Greed corrupting China, says top director
Friday 14 May 2010
What do Oliver Stone and Wang Xiaoshuai have in common? Both film-makers, from the United States and China, are in Cannes with movies denouncing greed.
Wang's moving father-son drama "Chongqing Blues" is the award-winning film-maker's second stab at the coveted Palme d'Or prize that will be announced at the close of the 12-day film festival.
Stone's "Wall Street - Money Never Sleeps", with Michael Douglas reprising a prophetic 1987 role, is not among the 19 films in competition but touches on the same ground obsessing the 43-year-old Chinese director nowadays.
"In China, all people talk about is money," Wang told AFP. "Money rules everything, money governs everything, money is the only value."
The director's poignant tale of a father seeking the truth about the violent death of his son won warm applause from critics at Cannes but prize or no prize, Wang says the film may never be shown.
"The biggest problem is not censorship in today's China, it's the market," he said.
"Cinemas are flourishing but all they want is to make quick money with commercial movies. A film on a serious subject like mine has little chance of being screened.
In "Chongqing Blues", screened on the Palme competition's first day, Wang Xueqi plays a divorced sailor who returns from sea following years of absence, after his son takes a hostage in a shopping mall and is shot dead by police.
Known for movies that take a hard gritty look at China, Wang through the tale explores the changing face of Chinese society.
"My message is to show through a petty crime such as a kidnapping - which are becoming more and more common nowadays - that Chinese youth have no aims, no convictions, no faith, no law," he said.
"They're lost! I want to alert people to this."
The movie is set in the foggy city of Chongqing in southern Sichuan province, a mess of sky-scrapers for blue-collar workers who in back streets and dingy courtyards often live communally as they did decades ago.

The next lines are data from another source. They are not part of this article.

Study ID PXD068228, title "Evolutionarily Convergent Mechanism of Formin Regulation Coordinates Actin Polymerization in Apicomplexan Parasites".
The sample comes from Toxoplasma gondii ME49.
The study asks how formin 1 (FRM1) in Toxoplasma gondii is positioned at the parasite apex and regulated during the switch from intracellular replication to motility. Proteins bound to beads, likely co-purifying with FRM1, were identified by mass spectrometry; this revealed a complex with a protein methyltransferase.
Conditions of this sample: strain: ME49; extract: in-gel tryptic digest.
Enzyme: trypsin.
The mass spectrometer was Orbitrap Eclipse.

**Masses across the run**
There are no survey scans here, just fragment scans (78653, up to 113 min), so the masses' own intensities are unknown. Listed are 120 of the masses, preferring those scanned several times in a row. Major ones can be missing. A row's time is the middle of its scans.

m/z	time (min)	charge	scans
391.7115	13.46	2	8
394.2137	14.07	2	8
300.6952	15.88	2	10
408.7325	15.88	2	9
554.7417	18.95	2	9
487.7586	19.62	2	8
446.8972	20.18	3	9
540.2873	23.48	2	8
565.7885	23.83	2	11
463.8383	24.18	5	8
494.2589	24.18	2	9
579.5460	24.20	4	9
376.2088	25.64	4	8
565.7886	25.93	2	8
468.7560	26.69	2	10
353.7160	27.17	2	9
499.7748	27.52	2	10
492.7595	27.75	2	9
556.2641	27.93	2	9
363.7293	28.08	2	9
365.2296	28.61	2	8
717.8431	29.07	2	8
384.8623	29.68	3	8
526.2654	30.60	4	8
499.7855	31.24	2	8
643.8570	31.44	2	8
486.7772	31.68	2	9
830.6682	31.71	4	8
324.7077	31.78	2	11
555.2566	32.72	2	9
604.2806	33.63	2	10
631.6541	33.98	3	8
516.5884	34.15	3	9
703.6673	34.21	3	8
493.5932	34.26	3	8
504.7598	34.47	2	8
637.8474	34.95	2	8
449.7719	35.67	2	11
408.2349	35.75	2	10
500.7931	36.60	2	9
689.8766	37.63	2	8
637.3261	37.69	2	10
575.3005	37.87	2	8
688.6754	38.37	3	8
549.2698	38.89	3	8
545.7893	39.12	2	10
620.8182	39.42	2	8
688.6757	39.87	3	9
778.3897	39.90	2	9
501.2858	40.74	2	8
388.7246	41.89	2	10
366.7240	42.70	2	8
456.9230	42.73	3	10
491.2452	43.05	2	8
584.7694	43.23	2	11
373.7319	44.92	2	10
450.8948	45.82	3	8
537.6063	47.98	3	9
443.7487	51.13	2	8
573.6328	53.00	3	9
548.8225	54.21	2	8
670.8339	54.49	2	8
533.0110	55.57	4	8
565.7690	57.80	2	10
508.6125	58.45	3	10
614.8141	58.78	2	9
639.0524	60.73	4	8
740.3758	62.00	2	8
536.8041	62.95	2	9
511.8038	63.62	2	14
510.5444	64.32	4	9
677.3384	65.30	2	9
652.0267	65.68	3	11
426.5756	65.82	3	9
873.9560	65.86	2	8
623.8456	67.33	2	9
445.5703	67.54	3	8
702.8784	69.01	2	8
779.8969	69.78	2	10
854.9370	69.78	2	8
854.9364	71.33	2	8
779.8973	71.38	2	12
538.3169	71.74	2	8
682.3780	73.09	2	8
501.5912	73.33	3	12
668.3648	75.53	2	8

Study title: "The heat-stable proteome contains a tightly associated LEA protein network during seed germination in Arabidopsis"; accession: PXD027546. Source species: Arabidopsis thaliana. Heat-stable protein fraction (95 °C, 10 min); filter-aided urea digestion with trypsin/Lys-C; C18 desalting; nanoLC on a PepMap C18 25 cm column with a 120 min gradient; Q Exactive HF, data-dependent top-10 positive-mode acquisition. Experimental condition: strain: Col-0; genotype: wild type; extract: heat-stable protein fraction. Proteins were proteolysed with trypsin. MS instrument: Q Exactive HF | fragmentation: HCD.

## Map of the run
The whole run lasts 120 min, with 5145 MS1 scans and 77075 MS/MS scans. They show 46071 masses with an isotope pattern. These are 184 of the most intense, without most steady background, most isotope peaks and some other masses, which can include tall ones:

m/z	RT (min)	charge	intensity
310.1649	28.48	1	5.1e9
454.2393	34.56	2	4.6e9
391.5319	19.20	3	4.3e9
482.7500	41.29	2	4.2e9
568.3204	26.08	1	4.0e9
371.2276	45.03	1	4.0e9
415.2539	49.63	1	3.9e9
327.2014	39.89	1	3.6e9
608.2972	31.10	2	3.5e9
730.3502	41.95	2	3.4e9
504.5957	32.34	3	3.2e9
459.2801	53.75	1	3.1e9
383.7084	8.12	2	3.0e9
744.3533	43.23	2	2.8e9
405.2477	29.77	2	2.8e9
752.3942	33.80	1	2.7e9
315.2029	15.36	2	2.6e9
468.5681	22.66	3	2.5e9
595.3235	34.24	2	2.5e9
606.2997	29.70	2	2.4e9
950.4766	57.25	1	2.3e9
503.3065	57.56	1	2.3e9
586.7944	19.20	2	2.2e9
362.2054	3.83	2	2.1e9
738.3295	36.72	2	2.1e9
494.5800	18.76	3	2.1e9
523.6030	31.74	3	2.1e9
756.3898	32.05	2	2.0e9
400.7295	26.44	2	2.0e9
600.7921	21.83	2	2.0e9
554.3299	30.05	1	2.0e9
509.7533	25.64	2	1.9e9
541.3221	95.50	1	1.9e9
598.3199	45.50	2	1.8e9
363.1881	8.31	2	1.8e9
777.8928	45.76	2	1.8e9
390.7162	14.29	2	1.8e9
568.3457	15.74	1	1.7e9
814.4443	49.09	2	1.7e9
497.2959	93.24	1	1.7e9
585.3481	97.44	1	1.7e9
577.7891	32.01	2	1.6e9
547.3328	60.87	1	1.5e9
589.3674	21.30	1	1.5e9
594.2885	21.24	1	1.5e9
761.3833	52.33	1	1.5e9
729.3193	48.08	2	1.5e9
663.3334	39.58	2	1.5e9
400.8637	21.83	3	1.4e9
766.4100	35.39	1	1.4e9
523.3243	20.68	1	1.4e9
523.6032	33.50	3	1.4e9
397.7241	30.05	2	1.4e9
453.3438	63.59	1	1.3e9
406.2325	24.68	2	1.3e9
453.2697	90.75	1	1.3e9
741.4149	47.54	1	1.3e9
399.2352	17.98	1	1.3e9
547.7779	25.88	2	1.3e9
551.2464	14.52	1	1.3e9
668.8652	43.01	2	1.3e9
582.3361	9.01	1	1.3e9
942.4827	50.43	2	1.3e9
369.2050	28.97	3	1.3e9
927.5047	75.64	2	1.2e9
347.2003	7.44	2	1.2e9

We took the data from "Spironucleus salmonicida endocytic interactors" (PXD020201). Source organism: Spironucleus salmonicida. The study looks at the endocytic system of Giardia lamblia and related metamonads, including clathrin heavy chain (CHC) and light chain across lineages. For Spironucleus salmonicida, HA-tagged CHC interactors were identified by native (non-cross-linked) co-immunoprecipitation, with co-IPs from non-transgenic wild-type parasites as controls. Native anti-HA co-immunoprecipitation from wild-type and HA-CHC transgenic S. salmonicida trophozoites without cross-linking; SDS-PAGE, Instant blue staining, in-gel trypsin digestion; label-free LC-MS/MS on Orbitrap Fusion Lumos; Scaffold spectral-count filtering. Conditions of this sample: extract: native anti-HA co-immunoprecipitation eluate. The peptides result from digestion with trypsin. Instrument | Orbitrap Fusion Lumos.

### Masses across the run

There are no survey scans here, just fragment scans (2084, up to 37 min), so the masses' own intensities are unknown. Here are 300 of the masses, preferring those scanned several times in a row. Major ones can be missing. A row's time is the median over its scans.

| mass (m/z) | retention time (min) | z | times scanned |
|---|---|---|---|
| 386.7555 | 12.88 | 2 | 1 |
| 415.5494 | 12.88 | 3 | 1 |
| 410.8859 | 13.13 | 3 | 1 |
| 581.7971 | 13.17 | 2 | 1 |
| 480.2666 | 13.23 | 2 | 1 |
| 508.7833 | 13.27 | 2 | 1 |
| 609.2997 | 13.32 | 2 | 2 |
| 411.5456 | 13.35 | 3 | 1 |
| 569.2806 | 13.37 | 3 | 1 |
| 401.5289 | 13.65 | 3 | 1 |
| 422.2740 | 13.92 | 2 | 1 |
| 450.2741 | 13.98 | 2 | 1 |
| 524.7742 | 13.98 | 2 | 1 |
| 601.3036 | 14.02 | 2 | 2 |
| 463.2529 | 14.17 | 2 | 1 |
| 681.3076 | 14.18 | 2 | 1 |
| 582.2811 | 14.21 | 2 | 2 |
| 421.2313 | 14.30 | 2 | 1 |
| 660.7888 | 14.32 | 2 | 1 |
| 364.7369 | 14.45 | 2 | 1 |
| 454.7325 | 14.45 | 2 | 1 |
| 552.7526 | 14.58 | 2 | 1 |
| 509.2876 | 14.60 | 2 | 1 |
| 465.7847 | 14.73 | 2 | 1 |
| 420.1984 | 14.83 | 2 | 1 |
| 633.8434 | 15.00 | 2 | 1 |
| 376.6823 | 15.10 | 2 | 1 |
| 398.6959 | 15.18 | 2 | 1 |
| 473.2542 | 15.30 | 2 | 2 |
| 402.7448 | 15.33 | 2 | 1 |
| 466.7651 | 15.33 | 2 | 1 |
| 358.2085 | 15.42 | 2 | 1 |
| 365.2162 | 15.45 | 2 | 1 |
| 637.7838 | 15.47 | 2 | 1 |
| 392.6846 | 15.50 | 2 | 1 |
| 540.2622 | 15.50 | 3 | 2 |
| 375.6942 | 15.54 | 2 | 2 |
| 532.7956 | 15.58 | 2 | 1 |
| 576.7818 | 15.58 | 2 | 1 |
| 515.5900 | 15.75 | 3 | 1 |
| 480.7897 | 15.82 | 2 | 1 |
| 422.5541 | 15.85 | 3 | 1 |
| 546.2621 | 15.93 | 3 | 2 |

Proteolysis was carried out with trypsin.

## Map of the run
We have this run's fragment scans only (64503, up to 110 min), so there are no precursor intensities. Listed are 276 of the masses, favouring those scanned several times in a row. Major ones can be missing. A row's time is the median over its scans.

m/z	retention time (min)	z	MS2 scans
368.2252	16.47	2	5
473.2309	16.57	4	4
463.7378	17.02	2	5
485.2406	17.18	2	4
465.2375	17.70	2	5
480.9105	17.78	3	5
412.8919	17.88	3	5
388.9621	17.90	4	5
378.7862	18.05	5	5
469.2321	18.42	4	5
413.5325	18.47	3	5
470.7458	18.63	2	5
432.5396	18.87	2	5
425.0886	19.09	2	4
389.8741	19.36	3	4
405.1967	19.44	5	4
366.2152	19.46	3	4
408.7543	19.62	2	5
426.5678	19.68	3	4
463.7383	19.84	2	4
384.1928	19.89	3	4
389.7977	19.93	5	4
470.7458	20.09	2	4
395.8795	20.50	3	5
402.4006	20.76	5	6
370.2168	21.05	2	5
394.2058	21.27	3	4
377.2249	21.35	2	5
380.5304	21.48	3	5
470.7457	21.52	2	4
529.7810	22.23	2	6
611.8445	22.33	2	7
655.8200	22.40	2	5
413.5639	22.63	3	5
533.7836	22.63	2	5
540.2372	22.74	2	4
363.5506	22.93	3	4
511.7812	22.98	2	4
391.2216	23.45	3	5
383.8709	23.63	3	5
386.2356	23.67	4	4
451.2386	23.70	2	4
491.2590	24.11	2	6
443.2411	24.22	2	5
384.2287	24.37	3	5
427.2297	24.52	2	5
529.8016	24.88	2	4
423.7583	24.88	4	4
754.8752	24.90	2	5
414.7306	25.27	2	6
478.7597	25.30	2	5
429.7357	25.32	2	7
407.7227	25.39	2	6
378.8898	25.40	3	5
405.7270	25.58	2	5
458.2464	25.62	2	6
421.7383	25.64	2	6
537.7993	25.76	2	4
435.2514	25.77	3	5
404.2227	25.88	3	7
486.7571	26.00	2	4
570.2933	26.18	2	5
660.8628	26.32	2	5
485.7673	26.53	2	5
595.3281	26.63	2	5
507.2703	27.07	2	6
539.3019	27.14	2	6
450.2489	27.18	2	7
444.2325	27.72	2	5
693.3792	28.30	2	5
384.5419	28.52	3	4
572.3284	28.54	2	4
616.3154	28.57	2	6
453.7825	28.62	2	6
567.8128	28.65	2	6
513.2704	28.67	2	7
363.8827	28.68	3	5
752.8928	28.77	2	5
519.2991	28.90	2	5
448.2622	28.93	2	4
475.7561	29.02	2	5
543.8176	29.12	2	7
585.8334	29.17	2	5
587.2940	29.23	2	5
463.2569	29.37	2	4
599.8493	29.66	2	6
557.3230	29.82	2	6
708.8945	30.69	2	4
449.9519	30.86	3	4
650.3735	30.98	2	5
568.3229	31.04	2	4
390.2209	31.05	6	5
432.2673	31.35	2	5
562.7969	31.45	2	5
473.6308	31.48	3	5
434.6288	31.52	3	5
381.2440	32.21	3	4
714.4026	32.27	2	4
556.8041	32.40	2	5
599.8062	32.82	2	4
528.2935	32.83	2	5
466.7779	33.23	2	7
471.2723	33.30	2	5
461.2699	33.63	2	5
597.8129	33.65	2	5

Indicting the power of money and the increasing gap between rich and poor, bespectacled Wang takes audiences through grimy workshop floors and harbour-fronts as well as teen clubs and fast-food outlets - portraying China before and after.
"In China more and more families think that to give children a good education is to give them money. They don't have other ways of communicating with young people. Now for youths life is easy, they're aimless," Wang said.
Greed was a universal problem, said the director, whose movie mirrors many of the same problems seen in the West.
"But I wanted to warn that if we let human nature alone speak in China and do nothing, then we are heading for danger.
"Before human nature was crushed, silenced by communism. Now people are just concerned about money, so there's a loss of faith in the country, in politics."
Warming up to the subject, he said in a parting shot:
"I would like to denounce the fact that the most serious problem in China is that even when a trickster lies to make his money, people don't even think he's guilty."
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